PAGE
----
Cracking the TPM chip – is it possible?
The integrity of the TPM chip is vital to the future of computer security and the value of Windows Vista's BitLocker technology. Cracking it could turn the IT industry on its ear.
The new generation of Windows client and server software boasts of strong new security tools for IT administrators, one of which is BitLocker encryption.
But when two researchers recently claimed they could crack the Trusted Platform Module (TPM) chip (the technology on which BitLocker is based), it prompted some discussion that this building block may contain a few cracks.
The TPM is based on specifications that were adopted and distributed by an industry standards group dedicated to improving information security across the board. Vipin Kumar and Nitin Kumar, brothers who are researchers at NV Labs in India, were scheduled to present a paper at a conference this month on how to crack the Trusted Computing Group's TPM microcontroller that securely stores passwords, encryption keys and digital certificates.
The TPM hardware has become the first industry-wide effort to enhance computer security, and many hope it will be the foundation for a lot more security improvements.
Microsoft uses the TPM in the BitLocker encryption feature of Windows Vista, its newest desktop operating system, and the Kumar brothers, who have cracked Vista in the past, have said that BitLocker could be cracked as well. Microsoft said last week it has no knowledge of a TPM/BitLocker break that's been published, documented and proven.
When the Kumar brothers voluntarily withdrew their presentation from the upcoming Black Hat USA 2007 conference in Las Vegas, without much comment, it caused a buzz in the information security community. There were questions about their work, and it also led people to consider the consequences to future information security improvements should the TPM be compromised.
After all, the Trusted Computing Group, an industry standards group with representatives from companies like Juniper Networks Inc., Intel Corp., Advanced Micro Devices Inc., Microsoft and a host of other equally well known industry players, worked on existing standards for hardware security in 2003, then adopted and released the standards the next year.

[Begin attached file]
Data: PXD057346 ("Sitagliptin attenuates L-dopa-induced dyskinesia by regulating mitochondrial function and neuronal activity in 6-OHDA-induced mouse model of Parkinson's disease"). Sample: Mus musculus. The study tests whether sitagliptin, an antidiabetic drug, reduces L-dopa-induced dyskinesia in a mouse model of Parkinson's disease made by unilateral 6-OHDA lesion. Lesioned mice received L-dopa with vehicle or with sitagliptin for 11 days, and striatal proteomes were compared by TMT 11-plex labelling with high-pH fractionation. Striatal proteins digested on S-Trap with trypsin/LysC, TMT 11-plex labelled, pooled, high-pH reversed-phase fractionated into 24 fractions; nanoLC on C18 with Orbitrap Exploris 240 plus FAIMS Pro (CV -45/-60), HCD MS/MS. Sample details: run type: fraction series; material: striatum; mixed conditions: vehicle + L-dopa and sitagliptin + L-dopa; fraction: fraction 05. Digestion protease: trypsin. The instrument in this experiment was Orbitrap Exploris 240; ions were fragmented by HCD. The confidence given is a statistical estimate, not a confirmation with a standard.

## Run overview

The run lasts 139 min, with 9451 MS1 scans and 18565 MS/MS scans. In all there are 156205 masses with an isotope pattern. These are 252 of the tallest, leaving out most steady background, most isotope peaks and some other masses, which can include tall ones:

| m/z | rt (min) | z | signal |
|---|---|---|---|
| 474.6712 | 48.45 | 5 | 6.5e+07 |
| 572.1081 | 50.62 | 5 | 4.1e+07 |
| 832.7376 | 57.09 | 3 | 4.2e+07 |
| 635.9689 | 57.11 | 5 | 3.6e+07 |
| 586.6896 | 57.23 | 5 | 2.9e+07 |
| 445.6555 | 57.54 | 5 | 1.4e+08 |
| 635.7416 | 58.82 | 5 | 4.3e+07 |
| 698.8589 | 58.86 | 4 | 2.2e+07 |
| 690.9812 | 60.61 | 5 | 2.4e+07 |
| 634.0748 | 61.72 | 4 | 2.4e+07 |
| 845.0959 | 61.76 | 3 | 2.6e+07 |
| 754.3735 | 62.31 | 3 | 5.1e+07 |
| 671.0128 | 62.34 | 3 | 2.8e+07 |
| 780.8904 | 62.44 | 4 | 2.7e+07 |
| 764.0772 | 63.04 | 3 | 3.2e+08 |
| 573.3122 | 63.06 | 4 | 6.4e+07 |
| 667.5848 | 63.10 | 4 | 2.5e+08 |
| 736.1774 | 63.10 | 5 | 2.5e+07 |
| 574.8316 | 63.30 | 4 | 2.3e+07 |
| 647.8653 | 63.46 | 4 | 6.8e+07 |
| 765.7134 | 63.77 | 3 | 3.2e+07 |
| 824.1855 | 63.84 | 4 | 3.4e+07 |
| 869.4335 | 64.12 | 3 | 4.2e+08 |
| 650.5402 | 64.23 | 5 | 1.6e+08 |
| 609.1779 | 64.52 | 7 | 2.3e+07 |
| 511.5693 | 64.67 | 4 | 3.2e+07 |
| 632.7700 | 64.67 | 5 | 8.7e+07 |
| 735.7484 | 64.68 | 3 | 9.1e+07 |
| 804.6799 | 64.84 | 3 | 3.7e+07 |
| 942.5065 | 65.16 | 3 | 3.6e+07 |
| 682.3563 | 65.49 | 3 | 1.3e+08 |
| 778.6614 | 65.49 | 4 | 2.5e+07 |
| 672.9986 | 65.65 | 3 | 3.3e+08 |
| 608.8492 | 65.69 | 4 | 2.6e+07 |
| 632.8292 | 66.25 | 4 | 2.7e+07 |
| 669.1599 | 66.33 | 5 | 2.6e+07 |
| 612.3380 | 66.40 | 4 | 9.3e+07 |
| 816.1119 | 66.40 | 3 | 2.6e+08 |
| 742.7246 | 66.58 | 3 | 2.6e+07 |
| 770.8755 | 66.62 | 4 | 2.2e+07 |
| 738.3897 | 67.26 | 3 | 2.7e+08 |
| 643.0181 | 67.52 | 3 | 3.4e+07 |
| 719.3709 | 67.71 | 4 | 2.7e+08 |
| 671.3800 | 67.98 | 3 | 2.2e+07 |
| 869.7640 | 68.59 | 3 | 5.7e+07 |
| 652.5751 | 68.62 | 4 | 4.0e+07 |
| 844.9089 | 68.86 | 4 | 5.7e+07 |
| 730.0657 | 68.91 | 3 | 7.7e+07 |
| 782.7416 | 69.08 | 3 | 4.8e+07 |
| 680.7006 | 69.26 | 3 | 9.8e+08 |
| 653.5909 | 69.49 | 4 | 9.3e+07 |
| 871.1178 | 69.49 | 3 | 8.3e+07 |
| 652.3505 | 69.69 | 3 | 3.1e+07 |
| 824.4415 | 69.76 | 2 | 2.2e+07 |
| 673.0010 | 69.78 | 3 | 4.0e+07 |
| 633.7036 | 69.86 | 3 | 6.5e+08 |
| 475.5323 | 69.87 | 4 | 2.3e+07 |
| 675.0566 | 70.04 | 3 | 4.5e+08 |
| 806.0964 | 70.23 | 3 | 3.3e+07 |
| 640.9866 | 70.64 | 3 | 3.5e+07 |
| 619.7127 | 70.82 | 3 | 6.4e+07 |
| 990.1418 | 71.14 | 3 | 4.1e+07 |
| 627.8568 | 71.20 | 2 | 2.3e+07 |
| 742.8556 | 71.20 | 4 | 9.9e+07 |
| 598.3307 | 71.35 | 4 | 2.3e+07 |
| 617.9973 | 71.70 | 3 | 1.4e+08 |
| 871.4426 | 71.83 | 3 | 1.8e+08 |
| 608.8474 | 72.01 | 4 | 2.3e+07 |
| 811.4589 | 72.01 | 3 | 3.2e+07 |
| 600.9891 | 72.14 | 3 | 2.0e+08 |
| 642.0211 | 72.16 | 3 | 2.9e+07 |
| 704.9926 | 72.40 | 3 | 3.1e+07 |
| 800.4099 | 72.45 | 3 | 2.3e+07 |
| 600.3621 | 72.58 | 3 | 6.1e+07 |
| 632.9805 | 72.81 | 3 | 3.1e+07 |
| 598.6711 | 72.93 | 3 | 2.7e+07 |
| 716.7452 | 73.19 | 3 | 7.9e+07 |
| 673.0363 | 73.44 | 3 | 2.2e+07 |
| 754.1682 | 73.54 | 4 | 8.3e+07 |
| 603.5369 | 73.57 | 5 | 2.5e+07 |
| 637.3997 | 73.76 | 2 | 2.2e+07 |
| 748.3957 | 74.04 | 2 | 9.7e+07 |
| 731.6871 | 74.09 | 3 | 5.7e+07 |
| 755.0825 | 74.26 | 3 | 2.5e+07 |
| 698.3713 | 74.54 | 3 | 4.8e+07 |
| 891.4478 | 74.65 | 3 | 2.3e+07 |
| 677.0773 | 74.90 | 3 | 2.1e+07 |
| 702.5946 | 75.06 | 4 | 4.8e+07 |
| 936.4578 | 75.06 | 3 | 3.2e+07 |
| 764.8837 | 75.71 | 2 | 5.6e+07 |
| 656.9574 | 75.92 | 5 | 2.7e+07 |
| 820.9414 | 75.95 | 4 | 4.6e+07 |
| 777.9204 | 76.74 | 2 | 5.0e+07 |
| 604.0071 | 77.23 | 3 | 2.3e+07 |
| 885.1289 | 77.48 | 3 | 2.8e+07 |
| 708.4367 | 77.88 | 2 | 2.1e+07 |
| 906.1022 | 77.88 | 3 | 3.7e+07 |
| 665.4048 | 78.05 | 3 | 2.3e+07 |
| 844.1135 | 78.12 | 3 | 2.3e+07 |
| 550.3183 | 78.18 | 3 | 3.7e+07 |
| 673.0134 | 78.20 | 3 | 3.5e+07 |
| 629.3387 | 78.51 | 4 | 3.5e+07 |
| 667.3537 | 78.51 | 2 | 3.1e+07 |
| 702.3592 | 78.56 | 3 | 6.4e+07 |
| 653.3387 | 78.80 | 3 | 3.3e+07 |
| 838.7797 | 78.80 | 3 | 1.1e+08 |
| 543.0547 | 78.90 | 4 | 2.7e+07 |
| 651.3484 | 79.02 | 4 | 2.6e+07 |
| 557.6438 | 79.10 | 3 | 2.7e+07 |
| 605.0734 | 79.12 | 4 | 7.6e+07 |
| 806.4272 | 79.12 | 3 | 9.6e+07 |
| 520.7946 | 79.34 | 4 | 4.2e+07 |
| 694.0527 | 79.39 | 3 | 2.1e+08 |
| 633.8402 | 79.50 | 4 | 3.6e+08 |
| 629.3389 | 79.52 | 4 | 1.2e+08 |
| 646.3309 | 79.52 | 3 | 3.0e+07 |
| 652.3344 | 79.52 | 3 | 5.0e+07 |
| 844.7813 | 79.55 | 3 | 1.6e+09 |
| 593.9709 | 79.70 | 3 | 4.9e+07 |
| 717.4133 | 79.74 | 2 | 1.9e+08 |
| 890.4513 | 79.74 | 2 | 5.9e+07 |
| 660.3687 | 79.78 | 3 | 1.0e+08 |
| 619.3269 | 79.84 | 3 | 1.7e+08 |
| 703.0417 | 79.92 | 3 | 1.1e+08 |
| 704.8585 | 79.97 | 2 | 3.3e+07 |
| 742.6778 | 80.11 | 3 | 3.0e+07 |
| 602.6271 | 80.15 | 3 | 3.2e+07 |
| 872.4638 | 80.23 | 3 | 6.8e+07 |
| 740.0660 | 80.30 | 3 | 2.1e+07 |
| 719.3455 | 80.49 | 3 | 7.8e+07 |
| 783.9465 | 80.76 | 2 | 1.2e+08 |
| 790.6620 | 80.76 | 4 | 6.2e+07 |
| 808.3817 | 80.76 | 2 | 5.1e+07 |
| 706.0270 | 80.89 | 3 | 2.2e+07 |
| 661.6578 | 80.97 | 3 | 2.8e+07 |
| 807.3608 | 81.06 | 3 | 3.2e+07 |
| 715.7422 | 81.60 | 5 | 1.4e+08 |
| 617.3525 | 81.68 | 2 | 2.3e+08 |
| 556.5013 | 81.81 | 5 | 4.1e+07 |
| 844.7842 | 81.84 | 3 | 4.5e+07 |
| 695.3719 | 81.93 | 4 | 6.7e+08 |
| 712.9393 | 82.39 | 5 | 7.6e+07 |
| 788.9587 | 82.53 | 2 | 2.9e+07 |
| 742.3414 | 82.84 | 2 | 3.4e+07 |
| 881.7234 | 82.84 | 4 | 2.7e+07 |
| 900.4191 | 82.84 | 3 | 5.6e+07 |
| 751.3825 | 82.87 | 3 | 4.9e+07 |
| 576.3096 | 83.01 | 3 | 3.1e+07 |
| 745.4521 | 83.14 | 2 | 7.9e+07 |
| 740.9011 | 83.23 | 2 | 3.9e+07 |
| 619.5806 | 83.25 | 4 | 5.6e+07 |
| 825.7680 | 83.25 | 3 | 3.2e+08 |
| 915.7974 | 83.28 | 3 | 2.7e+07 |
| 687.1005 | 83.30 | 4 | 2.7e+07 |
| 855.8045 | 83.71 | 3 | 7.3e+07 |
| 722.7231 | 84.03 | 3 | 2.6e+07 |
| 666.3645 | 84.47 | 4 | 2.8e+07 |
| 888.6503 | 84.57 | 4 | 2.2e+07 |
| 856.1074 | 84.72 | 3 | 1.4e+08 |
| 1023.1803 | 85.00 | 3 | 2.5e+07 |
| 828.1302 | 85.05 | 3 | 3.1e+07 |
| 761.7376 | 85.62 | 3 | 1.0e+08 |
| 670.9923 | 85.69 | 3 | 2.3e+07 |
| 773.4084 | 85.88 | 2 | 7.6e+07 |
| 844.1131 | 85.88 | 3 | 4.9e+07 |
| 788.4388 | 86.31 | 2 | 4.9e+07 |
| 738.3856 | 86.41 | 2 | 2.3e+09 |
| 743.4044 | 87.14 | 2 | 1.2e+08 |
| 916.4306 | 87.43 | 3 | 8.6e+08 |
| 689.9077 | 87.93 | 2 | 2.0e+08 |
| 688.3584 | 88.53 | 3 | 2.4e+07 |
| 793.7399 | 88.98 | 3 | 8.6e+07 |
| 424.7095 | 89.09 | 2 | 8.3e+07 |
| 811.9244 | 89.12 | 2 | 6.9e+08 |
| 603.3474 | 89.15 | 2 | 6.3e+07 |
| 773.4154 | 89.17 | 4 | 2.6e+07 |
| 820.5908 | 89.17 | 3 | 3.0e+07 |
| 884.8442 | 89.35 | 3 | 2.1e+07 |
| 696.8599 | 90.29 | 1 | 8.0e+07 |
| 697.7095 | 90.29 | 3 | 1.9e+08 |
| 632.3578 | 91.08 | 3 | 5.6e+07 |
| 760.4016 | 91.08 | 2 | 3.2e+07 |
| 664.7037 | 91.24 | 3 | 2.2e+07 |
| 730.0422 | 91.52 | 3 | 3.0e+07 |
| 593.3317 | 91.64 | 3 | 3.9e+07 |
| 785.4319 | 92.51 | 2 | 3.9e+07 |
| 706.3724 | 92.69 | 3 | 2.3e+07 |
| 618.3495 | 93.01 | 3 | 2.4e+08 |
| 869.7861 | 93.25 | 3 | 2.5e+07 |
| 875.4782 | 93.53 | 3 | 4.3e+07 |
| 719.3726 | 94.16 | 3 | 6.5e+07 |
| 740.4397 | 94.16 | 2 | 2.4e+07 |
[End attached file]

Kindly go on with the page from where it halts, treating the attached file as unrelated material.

Hardware as the foundation for security efforts
The group focused on hardware, making it the building block of any increased security efforts because it is difficult -- if not impossible -- to trick. Software, by its nature, always seems to have a vulnerability that can be penetrated or manipulated.
By 2005, large chip manufacturers were making the TPM chip available for computer manufacturers, with the group and others in the industry hoping that this effort would serve as the foundation for increased security across all levels of computing. Trusted Computing Group has continued to build on its TPM standards, releasing similar standards for servers and is now working on similar standards for storage.
Consequently, if its basic technology could be cracked, then its future as a building block of improved security across all types of computing could be in doubt.
"If the TPM itself was compromised using an attack that could be 'commercialized' for broad use and could not be fixed, or it required a recall or complex maintenance actions, this would dim the future of information security somewhat," said Dan Blum, a senior analyst at the Burton Group, a research company based in Midvale, Utah. "Many in the industry are hoping that TPM will become a new pillar of host security, and such a compromise would set TPM back severely."
Blum also pointed out that some in the industry are skeptical that TPM can be properly protected. Still others hate it because they believe it will be used to employ digital rights management (DRM) across the board. Digital rights management uses different technologies to prevent people from copying digital editions of films, games and other electronic media.
One crack in the TPM wall could cause secondary cave ins
"Personally, I would like to see TPM increase computer assurance and hope that market forces will be allowed to govern how much we use DRM," Blum said.
Natalie Lambert, an analyst with Forrester Research Inc., a company based in Cambridge, Mass., said that if the TPM chip is cracked, there will be a domino effect of sorts. "Then there will be a whole slew of secondary technologies affected," she said, with the Trusted Computing Group working on industry security standards for other computing levels.
If the Trusted Platform Module remains secure, but Vista BitLocker is compromised, Blum said he sees that as a lesser problem that Microsoft can address with a fix to prevent further hacks. There could still be issues with unpatched systems, he said.
Russ Humphries, Microsoft's Windows Vista BitLocker senior product manager, said BitLocker's drive encryption has numerous multi-factor authentication options for customers who want to protect their data in different ways other than reliance on one method, such as the TPM chip.
One example Humphries gave was to follow the standard security best practice of "something you have and something you know" being required for access. A company might enable BitLocker to use a pre-boot PIN as well as the TPM, so an attacker would need to know the PIN as well as a way to circumvent the TPM, he said.
In any case, the Kumar brothers who brought the speculation to the surface continue to say little about their work and why they pulled it. "Security is always relative," said Nitin Kumar. "It depends upon your standards. There can be bugs in the most secure applications ever written," he said.